What’s it ABOUT?

Last week I was standing in front of a huge painting of a scene from Shakespeare’s Macbeth by the English artist Joshua Reynolds. I just wasn’t feeling it. But then someone came over and pointed out the figures, the creepy prophecies and a huge toad I’d managed to miss. The moment I got that leg up I walked right into the picture.

Image 1 Reynolds

When I look at a work of art the first question I ask is “what is this about?” This is the key for the lock of the door that leads to an art experience. With a key you’re less locked out and more let in.

Two words help describe what a painting is “about”. Genre is a ‘category’ or ‘type’ of painting; examples include History, Portraiture, Landscape and Still-Life (unhelpfully, the word genre also describes a type of painting showing a scene from everyday life but we’ll get to that). The other word that describes what a painting is about is subject. In the case of the Reynolds it’s Macbeth meeting the witches, elsewhere it might be a river or a rollicking lamb.

Genre describes what ‘type’ a painting is and subject describes what it is about. For example, both these paintings belong to the Still-Life genre; the subject of one is game fowl and fruit and veg, the subject of the other is well, someone forgot to tidy their nightstand.

Image 2 Cotan

Image 3 Flack

History genre

In Western art, paintings that tell stories from history, the Bible or classical myths were considered the most important. Why were paintings ranked? The so-called hierarchy of genres expressed Renaissance values about what made the ‘best’ kids of art and had been set in stone in 1667 by André Félibien, consultant to the French Royal Academy of Painting and Sculpture. History of art has tended to follow Félibien’s system (top to bottom: History, Portraiture, Genre, Landscape, Still-Life) until the start of the 20th century. This explains a lot about the way Western art developed. History paintings tend to be BIG and put across a message. They can elevate the past or create a tale that is relevant to the contemporary viewer.

Image 4 David

Image 5 Picasso

Portraiture genre

Below history comes portraiture. Portraits come as selfies, one person, two people, a group. A portrait might capture just the eyes, a full face, head and shoulders or full length. In sculpture portraits can range from a bust to a standing figure to a person on a horse. Portraiture was seized on by ancient cultures and really took off in the Renaissance when the idea that man is made in God’s image settled in the psyche. Portraits capture features and character and approaches are endless.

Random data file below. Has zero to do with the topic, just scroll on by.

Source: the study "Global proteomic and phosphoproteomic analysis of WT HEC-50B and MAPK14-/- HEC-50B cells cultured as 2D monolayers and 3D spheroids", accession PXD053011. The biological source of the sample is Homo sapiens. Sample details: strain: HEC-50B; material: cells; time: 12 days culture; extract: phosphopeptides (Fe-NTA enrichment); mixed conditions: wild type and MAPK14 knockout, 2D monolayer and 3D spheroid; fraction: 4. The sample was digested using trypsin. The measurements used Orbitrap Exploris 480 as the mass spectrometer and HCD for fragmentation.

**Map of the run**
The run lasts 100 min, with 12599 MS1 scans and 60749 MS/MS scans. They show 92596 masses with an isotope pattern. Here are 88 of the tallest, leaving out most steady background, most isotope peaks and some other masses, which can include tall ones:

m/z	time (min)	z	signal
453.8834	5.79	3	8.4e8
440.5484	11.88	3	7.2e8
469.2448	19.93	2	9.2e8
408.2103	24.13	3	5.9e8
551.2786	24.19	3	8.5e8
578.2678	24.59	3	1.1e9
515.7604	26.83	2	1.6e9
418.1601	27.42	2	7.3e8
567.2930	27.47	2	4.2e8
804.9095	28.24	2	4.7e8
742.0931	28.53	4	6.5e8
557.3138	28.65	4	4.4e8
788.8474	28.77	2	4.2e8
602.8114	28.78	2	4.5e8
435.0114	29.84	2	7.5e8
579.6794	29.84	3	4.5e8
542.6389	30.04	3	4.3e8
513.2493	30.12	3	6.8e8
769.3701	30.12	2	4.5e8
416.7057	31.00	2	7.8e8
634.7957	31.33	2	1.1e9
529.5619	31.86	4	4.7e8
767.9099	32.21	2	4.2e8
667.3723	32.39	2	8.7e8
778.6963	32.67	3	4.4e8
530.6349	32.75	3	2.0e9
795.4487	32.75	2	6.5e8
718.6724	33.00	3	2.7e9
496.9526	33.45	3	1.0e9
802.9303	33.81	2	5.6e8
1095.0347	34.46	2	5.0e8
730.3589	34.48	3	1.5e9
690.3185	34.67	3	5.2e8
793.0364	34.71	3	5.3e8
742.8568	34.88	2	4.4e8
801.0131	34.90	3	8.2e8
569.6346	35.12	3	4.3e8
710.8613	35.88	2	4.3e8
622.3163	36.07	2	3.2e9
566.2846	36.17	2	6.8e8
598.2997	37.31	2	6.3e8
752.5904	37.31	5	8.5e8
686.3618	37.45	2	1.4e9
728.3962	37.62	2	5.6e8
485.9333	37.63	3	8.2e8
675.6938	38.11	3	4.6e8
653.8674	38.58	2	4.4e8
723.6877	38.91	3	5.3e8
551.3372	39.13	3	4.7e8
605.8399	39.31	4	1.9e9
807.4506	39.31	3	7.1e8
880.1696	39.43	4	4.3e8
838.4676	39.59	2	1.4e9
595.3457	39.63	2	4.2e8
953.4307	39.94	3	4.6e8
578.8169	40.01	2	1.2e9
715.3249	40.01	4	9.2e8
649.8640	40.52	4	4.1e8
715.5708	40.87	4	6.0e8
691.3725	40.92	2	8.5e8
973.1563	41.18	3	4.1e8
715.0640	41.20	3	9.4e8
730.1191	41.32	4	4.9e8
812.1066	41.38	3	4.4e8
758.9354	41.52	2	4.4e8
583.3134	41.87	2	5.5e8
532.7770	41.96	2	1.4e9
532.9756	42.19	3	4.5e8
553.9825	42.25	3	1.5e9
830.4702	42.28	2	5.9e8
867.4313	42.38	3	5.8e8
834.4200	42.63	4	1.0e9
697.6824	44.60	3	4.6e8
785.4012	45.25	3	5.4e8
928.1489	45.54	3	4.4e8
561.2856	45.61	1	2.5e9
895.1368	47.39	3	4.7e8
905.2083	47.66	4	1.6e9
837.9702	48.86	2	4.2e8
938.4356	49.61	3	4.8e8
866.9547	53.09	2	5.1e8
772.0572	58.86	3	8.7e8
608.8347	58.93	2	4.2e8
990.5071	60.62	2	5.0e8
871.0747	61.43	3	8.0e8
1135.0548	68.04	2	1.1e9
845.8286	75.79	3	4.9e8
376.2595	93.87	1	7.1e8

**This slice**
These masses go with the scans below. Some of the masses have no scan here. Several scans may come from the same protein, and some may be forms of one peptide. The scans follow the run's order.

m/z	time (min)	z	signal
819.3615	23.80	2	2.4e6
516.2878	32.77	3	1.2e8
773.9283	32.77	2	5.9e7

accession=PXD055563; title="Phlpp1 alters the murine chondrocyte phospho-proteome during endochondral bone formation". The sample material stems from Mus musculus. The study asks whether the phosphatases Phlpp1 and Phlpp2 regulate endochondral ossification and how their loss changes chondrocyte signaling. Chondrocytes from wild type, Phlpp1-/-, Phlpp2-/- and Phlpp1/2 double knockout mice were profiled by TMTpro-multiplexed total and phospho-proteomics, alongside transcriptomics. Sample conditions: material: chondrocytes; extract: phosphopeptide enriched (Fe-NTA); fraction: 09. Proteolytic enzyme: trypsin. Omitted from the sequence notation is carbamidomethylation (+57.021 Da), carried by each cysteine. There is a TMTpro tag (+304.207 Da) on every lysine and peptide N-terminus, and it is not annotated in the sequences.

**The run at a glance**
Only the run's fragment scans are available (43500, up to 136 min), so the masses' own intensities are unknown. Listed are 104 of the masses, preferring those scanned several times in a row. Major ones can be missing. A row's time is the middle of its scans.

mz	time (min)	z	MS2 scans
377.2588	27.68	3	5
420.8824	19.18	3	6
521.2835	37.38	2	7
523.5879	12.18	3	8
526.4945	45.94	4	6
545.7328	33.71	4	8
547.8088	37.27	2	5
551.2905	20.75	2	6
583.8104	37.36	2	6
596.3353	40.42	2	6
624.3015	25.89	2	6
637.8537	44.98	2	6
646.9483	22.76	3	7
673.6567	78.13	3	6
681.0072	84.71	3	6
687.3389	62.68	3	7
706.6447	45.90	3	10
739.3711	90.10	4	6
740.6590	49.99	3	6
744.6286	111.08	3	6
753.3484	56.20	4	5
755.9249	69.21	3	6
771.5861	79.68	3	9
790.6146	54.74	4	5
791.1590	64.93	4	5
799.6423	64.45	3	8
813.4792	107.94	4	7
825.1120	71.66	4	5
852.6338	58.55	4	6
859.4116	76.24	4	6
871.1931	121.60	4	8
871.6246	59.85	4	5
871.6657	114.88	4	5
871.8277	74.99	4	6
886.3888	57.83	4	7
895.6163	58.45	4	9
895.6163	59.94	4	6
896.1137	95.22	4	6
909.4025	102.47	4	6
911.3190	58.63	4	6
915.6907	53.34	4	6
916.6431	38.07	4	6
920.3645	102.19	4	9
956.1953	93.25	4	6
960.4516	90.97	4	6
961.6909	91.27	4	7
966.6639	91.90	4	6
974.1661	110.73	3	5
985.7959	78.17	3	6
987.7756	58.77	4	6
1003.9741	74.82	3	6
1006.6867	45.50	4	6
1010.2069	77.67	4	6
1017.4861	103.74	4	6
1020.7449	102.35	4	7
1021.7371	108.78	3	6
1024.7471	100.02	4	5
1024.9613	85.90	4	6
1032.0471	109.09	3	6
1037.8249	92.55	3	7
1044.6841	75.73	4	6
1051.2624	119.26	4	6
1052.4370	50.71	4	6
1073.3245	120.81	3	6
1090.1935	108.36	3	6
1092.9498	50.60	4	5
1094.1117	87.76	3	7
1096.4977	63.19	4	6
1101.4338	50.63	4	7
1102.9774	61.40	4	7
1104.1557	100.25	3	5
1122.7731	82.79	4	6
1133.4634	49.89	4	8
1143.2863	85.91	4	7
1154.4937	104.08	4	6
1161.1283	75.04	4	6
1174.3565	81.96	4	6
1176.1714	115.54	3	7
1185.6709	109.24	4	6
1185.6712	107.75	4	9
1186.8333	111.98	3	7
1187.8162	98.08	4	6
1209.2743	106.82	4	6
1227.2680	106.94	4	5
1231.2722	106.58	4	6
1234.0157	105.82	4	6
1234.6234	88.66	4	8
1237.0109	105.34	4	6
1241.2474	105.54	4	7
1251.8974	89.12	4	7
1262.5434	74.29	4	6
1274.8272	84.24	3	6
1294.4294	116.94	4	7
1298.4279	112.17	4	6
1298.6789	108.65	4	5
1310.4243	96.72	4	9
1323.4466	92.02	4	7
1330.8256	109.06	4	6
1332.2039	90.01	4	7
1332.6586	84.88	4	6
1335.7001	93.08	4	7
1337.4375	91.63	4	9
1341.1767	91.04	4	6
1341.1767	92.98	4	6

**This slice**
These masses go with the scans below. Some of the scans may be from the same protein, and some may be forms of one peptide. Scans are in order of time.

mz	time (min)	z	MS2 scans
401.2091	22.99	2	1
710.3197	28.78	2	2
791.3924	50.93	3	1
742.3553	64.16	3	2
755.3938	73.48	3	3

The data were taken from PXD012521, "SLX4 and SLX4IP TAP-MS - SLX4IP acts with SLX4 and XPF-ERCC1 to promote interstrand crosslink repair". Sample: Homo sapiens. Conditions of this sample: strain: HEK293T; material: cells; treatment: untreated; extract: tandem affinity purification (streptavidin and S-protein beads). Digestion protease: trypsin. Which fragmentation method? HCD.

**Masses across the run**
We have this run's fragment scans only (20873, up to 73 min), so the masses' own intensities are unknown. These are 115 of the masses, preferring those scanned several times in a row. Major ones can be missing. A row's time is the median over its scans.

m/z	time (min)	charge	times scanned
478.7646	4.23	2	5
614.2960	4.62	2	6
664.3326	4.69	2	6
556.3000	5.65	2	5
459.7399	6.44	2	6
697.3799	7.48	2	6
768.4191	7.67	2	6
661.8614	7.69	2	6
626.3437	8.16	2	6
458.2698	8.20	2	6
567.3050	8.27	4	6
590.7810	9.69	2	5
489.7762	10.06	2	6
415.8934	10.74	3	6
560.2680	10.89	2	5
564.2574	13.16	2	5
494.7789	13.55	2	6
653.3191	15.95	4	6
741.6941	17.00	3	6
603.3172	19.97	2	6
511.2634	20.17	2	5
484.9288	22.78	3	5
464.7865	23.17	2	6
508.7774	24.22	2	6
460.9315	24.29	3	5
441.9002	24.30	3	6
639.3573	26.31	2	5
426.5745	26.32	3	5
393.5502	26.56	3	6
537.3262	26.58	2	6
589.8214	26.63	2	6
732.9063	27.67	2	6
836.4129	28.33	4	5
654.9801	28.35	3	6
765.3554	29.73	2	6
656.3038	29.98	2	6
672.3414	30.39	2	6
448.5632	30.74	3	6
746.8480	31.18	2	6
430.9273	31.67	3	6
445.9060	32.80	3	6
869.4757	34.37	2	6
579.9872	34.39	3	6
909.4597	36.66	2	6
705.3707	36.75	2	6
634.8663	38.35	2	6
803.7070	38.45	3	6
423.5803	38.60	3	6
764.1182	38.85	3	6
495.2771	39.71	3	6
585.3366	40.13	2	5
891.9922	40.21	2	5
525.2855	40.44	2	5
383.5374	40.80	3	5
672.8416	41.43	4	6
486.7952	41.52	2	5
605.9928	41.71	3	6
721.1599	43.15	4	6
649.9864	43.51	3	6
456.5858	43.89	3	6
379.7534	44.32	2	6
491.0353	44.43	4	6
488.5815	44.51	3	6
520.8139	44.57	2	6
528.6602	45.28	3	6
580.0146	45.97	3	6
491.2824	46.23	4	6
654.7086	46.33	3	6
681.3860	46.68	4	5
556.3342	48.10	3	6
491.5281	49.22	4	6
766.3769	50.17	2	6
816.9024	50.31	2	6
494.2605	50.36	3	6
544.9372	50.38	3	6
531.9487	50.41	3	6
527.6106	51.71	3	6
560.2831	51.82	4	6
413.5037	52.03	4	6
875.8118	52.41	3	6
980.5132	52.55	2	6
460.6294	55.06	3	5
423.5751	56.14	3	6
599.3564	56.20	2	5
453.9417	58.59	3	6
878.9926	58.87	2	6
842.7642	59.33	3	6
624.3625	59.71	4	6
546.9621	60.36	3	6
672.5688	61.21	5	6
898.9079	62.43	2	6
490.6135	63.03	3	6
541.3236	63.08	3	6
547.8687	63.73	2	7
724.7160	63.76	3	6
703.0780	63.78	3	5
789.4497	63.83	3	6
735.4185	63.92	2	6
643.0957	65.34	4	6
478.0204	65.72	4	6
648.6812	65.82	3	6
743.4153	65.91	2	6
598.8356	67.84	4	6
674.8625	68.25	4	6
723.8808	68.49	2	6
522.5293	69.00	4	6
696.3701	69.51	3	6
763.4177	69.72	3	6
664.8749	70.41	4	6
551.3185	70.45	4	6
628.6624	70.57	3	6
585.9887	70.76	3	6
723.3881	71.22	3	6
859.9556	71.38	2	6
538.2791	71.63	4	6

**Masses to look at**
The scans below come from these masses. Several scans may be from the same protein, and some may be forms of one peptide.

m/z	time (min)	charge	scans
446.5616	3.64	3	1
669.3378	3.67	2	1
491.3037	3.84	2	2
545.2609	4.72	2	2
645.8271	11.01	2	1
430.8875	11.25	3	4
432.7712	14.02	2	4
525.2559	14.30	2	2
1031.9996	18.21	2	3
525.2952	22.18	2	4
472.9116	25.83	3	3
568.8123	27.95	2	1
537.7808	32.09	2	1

Image 6 Ghirlandaio


Unlike history or religious paintings genre paintings are small because their subject matter is “unimportant” and they were made to hang in modest houses rather than palaces or churches. People in genre scenes are unidentified peasants or bourgeoisie engaged in simple or salacious pastimes. Genre painting took off in Northern Europe and no one nailed it better than Vermeer.



Western Landscape painting has its roots in the Renaissance when religious pictures were first given realistic rather than gold backgrounds. Over time figures became smaller while the landscape grew bigger and became a genre in its own right.

Image 9 Rubens

Landscape’s low ranking in the 17th century hierarchy has no relevance today and the idea that a landscape can communicate on an emotional and spiritual level has been taken up by many artists.

Image 10 van Gogh


The advantage of a Still-Life over Landscape or Portraiture is that the artist has complete control over content, composition and lighting. Still-Life is usually about showing off artistic skill and sometimes about imbuing objects with symbolism. Still-Life paintings tend to be smaller.

Image 11 Cezanne


Many artworks bridge genres. Also, there are so many subjects in art history that many fall beyond the bounds of the hierarchy. Religious subjects such as madonnas or images of Christ for example, representations of mother and child, or nudes. Animals too – a popular subject in art history – fall outside any category.

Image 12 Durer


Artists do not always want to copy what they see around them: they may use nature as a starting point and transform it beyond recognition. In semi-abstract works there are hints of something recognisable from real life such as here where Monet offers fading flashes of his famous waterlilies.

Image 13 Monet

Art that does not represent the world in any recognisable way is called non-representational or abstract. Abstraction allows artists to use stylised or exaggerated forms to state their own feelings or provoke response. This is Train Landscape by the American artist Ellsworth Kelly. Can you hear the train?

Image 14 Kelly

With a sense of genre and subject in hand the next step (and where it gets good) is to look at how the artist has put the thing together. Composition is up next week.

One thought on “What’s it ABOUT?

  1. Hi Aleid
    Thank you for starting this blog! I really enjoy reading your informative yet unpatronising blogs. The I look forward to the composition entry!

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